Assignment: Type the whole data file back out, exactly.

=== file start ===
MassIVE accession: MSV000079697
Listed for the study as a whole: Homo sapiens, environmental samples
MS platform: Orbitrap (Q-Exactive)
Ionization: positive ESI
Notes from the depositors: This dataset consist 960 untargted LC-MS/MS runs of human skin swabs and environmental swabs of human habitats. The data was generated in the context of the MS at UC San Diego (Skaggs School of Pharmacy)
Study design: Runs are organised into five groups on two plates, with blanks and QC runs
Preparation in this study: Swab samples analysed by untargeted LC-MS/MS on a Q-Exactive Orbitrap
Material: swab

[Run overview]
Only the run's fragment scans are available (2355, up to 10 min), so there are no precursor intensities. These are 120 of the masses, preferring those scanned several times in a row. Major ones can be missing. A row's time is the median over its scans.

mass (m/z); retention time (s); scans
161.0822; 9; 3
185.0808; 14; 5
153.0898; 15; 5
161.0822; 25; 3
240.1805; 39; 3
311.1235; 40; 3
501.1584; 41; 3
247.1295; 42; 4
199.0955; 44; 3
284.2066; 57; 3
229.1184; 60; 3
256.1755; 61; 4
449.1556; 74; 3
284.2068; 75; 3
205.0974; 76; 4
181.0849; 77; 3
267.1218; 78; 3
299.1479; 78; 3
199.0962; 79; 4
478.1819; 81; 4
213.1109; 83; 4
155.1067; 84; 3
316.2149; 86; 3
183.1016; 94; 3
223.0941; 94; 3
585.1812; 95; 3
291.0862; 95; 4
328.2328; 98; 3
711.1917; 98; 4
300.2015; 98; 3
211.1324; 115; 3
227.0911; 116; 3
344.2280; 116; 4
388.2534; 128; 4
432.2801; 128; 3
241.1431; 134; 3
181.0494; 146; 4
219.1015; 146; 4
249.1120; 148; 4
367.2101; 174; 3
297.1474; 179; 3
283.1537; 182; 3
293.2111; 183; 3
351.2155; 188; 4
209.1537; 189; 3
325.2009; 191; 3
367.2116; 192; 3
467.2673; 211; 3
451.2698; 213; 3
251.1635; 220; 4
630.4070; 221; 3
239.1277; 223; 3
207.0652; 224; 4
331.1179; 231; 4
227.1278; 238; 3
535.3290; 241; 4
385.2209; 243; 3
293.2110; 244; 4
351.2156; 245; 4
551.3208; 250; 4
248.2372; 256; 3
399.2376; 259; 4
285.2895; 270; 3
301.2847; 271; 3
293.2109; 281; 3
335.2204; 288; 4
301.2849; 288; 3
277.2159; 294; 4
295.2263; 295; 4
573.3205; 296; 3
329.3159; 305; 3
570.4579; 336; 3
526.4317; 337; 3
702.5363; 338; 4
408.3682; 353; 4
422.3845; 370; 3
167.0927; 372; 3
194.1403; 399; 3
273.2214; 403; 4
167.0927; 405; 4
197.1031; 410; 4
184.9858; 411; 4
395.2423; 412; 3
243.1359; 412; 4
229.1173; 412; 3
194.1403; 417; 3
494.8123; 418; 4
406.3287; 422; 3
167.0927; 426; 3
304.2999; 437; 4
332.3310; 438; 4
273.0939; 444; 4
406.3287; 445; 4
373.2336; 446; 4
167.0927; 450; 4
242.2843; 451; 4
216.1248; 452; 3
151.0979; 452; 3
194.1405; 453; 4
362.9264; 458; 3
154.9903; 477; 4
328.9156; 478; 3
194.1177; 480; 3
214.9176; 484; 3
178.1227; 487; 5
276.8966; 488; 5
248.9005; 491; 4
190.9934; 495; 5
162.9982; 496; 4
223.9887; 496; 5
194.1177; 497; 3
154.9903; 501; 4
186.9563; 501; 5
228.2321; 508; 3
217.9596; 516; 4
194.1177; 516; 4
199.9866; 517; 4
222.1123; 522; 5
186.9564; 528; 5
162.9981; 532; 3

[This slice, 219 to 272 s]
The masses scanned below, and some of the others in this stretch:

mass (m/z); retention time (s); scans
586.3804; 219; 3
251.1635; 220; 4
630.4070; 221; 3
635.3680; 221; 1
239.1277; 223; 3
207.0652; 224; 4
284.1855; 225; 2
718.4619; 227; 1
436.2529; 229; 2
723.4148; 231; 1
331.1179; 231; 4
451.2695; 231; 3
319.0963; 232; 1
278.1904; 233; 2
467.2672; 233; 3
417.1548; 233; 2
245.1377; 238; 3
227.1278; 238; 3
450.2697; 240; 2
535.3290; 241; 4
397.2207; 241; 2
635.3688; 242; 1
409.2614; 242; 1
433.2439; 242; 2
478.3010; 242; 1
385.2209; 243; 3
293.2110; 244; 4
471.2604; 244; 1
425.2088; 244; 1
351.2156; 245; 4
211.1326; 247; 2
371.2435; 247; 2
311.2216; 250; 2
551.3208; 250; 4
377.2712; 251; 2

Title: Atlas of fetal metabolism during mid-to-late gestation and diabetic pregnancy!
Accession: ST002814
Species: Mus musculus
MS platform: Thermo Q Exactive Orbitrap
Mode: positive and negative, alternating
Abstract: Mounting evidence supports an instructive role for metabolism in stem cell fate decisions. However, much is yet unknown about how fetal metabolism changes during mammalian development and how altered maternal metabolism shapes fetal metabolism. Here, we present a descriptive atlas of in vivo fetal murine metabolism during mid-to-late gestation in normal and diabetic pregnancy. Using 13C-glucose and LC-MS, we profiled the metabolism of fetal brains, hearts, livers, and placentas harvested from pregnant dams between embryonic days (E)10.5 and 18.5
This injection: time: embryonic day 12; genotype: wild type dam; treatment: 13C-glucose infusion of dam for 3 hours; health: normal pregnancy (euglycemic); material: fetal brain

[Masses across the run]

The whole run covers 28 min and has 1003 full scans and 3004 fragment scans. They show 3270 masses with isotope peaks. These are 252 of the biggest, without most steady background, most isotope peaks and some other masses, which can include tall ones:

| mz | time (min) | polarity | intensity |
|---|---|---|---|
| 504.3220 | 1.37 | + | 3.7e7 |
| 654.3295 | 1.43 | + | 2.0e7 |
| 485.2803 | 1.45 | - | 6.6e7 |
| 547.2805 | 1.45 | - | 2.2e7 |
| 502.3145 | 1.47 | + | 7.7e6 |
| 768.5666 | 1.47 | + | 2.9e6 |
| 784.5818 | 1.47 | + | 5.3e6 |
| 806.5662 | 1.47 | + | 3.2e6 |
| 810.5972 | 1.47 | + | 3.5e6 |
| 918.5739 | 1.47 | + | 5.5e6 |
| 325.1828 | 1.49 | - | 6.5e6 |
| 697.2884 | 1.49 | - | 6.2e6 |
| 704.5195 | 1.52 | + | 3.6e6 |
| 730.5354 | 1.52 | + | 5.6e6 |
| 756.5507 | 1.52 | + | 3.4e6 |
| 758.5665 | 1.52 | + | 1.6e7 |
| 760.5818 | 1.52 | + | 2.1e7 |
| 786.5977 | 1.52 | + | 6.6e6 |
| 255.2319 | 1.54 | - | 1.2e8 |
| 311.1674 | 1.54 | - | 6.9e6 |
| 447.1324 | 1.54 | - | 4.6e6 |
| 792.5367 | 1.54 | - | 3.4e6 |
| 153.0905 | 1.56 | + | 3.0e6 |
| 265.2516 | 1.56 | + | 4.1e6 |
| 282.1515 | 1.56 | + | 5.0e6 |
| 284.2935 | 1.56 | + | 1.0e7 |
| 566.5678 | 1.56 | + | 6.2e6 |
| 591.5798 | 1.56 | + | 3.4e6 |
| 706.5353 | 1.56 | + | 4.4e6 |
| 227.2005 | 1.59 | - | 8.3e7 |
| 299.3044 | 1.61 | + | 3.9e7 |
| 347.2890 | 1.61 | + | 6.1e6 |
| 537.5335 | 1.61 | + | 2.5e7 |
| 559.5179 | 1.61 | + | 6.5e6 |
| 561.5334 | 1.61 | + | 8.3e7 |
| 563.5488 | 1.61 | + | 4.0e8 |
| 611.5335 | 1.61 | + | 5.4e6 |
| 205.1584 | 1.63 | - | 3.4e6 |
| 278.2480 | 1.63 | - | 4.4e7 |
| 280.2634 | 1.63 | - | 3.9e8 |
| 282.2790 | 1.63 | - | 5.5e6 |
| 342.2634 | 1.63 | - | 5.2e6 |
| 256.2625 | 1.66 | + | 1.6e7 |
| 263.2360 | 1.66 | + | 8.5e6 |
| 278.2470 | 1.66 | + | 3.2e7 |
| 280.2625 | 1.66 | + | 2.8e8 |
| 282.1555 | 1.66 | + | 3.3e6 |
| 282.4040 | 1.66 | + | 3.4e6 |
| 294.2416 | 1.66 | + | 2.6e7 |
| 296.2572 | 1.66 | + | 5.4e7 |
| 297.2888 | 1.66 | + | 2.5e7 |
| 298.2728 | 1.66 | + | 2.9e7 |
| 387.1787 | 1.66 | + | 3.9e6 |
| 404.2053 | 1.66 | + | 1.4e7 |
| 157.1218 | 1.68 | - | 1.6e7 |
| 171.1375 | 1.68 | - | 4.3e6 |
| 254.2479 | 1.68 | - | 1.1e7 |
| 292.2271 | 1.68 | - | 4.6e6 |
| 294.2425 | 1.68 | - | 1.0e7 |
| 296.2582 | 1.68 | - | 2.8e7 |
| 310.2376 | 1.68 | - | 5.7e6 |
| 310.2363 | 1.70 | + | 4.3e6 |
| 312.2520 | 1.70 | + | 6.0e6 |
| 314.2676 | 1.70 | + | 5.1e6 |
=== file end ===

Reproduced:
MassIVE accession: MSV000079697
Listed for the study as a whole: Homo sapiens, environmental samples
MS platform: Orbitrap (Q-Exactive)
Ionization: positive ESI
Notes from the depositors: This dataset consist 960 untargted LC-MS/MS runs of human skin swabs and environmental swabs of human habitats. The data was generated in the context of the MS at UC San Diego (Skaggs School of Pharmacy)
Study design: Runs are organised into five groups on two plates, with blanks and QC runs
Preparation in this study: Swab samples analysed by untargeted LC-MS/MS on a Q-Exactive Orbitrap
Material: swab

[Run overview]
Only the run's fragment scans are available (2355, up to 10 min), so there are no precursor intensities. These are 120 of the masses, preferring those scanned several times in a row. Major ones can be missing. A row's time is the median over its scans.

mass (m/z); retention time (s); scans
161.0822; 9; 3
185.0808; 14; 5
153.0898; 15; 5
161.0822; 25; 3
240.1805; 39; 3
311.1235; 40; 3
501.1584; 41; 3
247.1295; 42; 4
199.0955; 44; 3
284.2066; 57; 3
229.1184; 60; 3
256.1755; 61; 4
449.1556; 74; 3
284.2068; 75; 3
205.0974; 76; 4
181.0849; 77; 3
267.1218; 78; 3
299.1479; 78; 3
199.0962; 79; 4
478.1819; 81; 4
213.1109; 83; 4
155.1067; 84; 3
316.2149; 86; 3
183.1016; 94; 3
223.0941; 94; 3
585.1812; 95; 3
291.0862; 95; 4
328.2328; 98; 3
711.1917; 98; 4
300.2015; 98; 3
211.1324; 115; 3
227.0911; 116; 3
344.2280; 116; 4
388.2534; 128; 4
432.2801; 128; 3
241.1431; 134; 3
181.0494; 146; 4
219.1015; 146; 4
249.1120; 148; 4
367.2101; 174; 3
297.1474; 179; 3
283.1537; 182; 3
293.2111; 183; 3
351.2155; 188; 4
209.1537; 189; 3
325.2009; 191; 3
367.2116; 192; 3
467.2673; 211; 3
451.2698; 213; 3
251.1635; 220; 4
630.4070; 221; 3
239.1277; 223; 3
207.0652; 224; 4
331.1179; 231; 4
227.1278; 238; 3
535.3290; 241; 4
385.2209; 243; 3
293.2110; 244; 4
351.2156; 245; 4
551.3208; 250; 4
248.2372; 256; 3
399.2376; 259; 4
285.2895; 270; 3
301.2847; 271; 3
293.2109; 281; 3
335.2204; 288; 4
301.2849; 288; 3
277.2159; 294; 4
295.2263; 295; 4
573.3205; 296; 3
329.3159; 305; 3
570.4579; 336; 3
526.4317; 337; 3
702.5363; 338; 4
408.3682; 353; 4
422.3845; 370; 3
167.0927; 372; 3
194.1403; 399; 3
273.2214; 403; 4
167.0927; 405; 4
197.1031; 410; 4
184.9858; 411; 4
395.2423; 412; 3
243.1359; 412; 4
229.1173; 412; 3
194.1403; 417; 3
494.8123; 418; 4
406.3287; 422; 3
167.0927; 426; 3
304.2999; 437; 4
332.3310; 438; 4
273.0939; 444; 4
406.3287; 445; 4
373.2336; 446; 4
167.0927; 450; 4
242.2843; 451; 4
216.1248; 452; 3
151.0979; 452; 3
194.1405; 453; 4
362.9264; 458; 3
154.9903; 477; 4
328.9156; 478; 3
194.1177; 480; 3
214.9176; 484; 3
178.1227; 487; 5
276.8966; 488; 5
248.9005; 491; 4
190.9934; 495; 5
162.9982; 496; 4
223.9887; 496; 5
194.1177; 497; 3
154.9903; 501; 4
186.9563; 501; 5
228.2321; 508; 3
217.9596; 516; 4
194.1177; 516; 4
199.9866; 517; 4
222.1123; 522; 5
186.9564; 528; 5
162.9981; 532; 3

[This slice, 219 to 272 s]
The masses scanned below, and some of the others in this stretch:

mass (m/z); retention time (s); scans
586.3804; 219; 3
251.1635; 220; 4
630.4070; 221; 3
635.3680; 221; 1
239.1277; 223; 3
207.0652; 224; 4
284.1855; 225; 2
718.4619; 227; 1
436.2529; 229; 2
723.4148; 231; 1
331.1179; 231; 4
451.2695; 231; 3
319.0963; 232; 1
278.1904; 233; 2
467.2672; 233; 3
417.1548; 233; 2
245.1377; 238; 3
227.1278; 238; 3
450.2697; 240; 2
535.3290; 241; 4
397.2207; 241; 2
635.3688; 242; 1
409.2614; 242; 1
433.2439; 242; 2
478.3010; 242; 1
385.2209; 243; 3
293.2110; 244; 4
471.2604; 244; 1
425.2088; 244; 1
351.2156; 245; 4
211.1326; 247; 2
371.2435; 247; 2
311.2216; 250; 2
551.3208; 250; 4
377.2712; 251; 2

Title: Atlas of fetal metabolism during mid-to-late gestation and diabetic pregnancy!
Accession: ST002814
Species: Mus musculus
MS platform: Thermo Q Exactive Orbitrap
Mode: positive and negative, alternating
Abstract: Mounting evidence supports an instructive role for metabolism in stem cell fate decisions. However, much is yet unknown about how fetal metabolism changes during mammalian development and how altered maternal metabolism shapes fetal metabolism. Here, we present a descriptive atlas of in vivo fetal murine metabolism during mid-to-late gestation in normal and diabetic pregnancy. Using 13C-glucose and LC-MS, we profiled the metabolism of fetal brains, hearts, livers, and placentas harvested from pregnant dams between embryonic days (E)10.5 and 18.5
This injection: time: embryonic day 12; genotype: wild type dam; treatment: 13C-glucose infusion of dam for 3 hours; health: normal pregnancy (euglycemic); material: fetal brain

[Masses across the run]

The whole run covers 28 min and has 1003 full scans and 3004 fragment scans. They show 3270 masses with isotope peaks. These are 252 of the biggest, without most steady background, most isotope peaks and some other masses, which can include tall ones:

| mz | time (min) | polarity | intensity |
|---|---|---|---|
| 504.3220 | 1.37 | + | 3.7e7 |
| 654.3295 | 1.43 | + | 2.0e7 |
| 485.2803 | 1.45 | - | 6.6e7 |
| 547.2805 | 1.45 | - | 2.2e7 |
| 502.3145 | 1.47 | + | 7.7e6 |
| 768.5666 | 1.47 | + | 2.9e6 |
| 784.5818 | 1.47 | + | 5.3e6 |
| 806.5662 | 1.47 | + | 3.2e6 |
| 810.5972 | 1.47 | + | 3.5e6 |
| 918.5739 | 1.47 | + | 5.5e6 |
| 325.1828 | 1.49 | - | 6.5e6 |
| 697.2884 | 1.49 | - | 6.2e6 |
| 704.5195 | 1.52 | + | 3.6e6 |
| 730.5354 | 1.52 | + | 5.6e6 |
| 756.5507 | 1.52 | + | 3.4e6 |
| 758.5665 | 1.52 | + | 1.6e7 |
| 760.5818 | 1.52 | + | 2.1e7 |
| 786.5977 | 1.52 | + | 6.6e6 |
| 255.2319 | 1.54 | - | 1.2e8 |
| 311.1674 | 1.54 | - | 6.9e6 |
| 447.1324 | 1.54 | - | 4.6e6 |
| 792.5367 | 1.54 | - | 3.4e6 |
| 153.0905 | 1.56 | + | 3.0e6 |
| 265.2516 | 1.56 | + | 4.1e6 |
| 282.1515 | 1.56 | + | 5.0e6 |
| 284.2935 | 1.56 | + | 1.0e7 |
| 566.5678 | 1.56 | + | 6.2e6 |
| 591.5798 | 1.56 | + | 3.4e6 |
| 706.5353 | 1.56 | + | 4.4e6 |
| 227.2005 | 1.59 | - | 8.3e7 |
| 299.3044 | 1.61 | + | 3.9e7 |
| 347.2890 | 1.61 | + | 6.1e6 |
| 537.5335 | 1.61 | + | 2.5e7 |
| 559.5179 | 1.61 | + | 6.5e6 |
| 561.5334 | 1.61 | + | 8.3e7 |
| 563.5488 | 1.61 | + | 4.0e8 |
| 611.5335 | 1.61 | + | 5.4e6 |
| 205.1584 | 1.63 | - | 3.4e6 |
| 278.2480 | 1.63 | - | 4.4e7 |
| 280.2634 | 1.63 | - | 3.9e8 |
| 282.2790 | 1.63 | - | 5.5e6 |
| 342.2634 | 1.63 | - | 5.2e6 |
| 256.2625 | 1.66 | + | 1.6e7 |
| 263.2360 | 1.66 | + | 8.5e6 |
| 278.2470 | 1.66 | + | 3.2e7 |
| 280.2625 | 1.66 | + | 2.8e8 |
| 282.1555 | 1.66 | + | 3.3e6 |
| 282.4040 | 1.66 | + | 3.4e6 |
| 294.2416 | 1.66 | + | 2.6e7 |
| 296.2572 | 1.66 | + | 5.4e7 |
| 297.2888 | 1.66 | + | 2.5e7 |
| 298.2728 | 1.66 | + | 2.9e7 |
| 387.1787 | 1.66 | + | 3.9e6 |
| 404.2053 | 1.66 | + | 1.4e7 |
| 157.1218 | 1.68 | - | 1.6e7 |
| 171.1375 | 1.68 | - | 4.3e6 |
| 254.2479 | 1.68 | - | 1.1e7 |
| 292.2271 | 1.68 | - | 4.6e6 |
| 294.2425 | 1.68 | - | 1.0e7 |
| 296.2582 | 1.68 | - | 2.8e7 |
| 310.2376 | 1.68 | - | 5.7e6 |
| 310.2363 | 1.70 | + | 4.3e6 |
| 312.2520 | 1.70 | + | 6.0e6 |
| 314.2676 | 1.70 | + | 5.1e6 |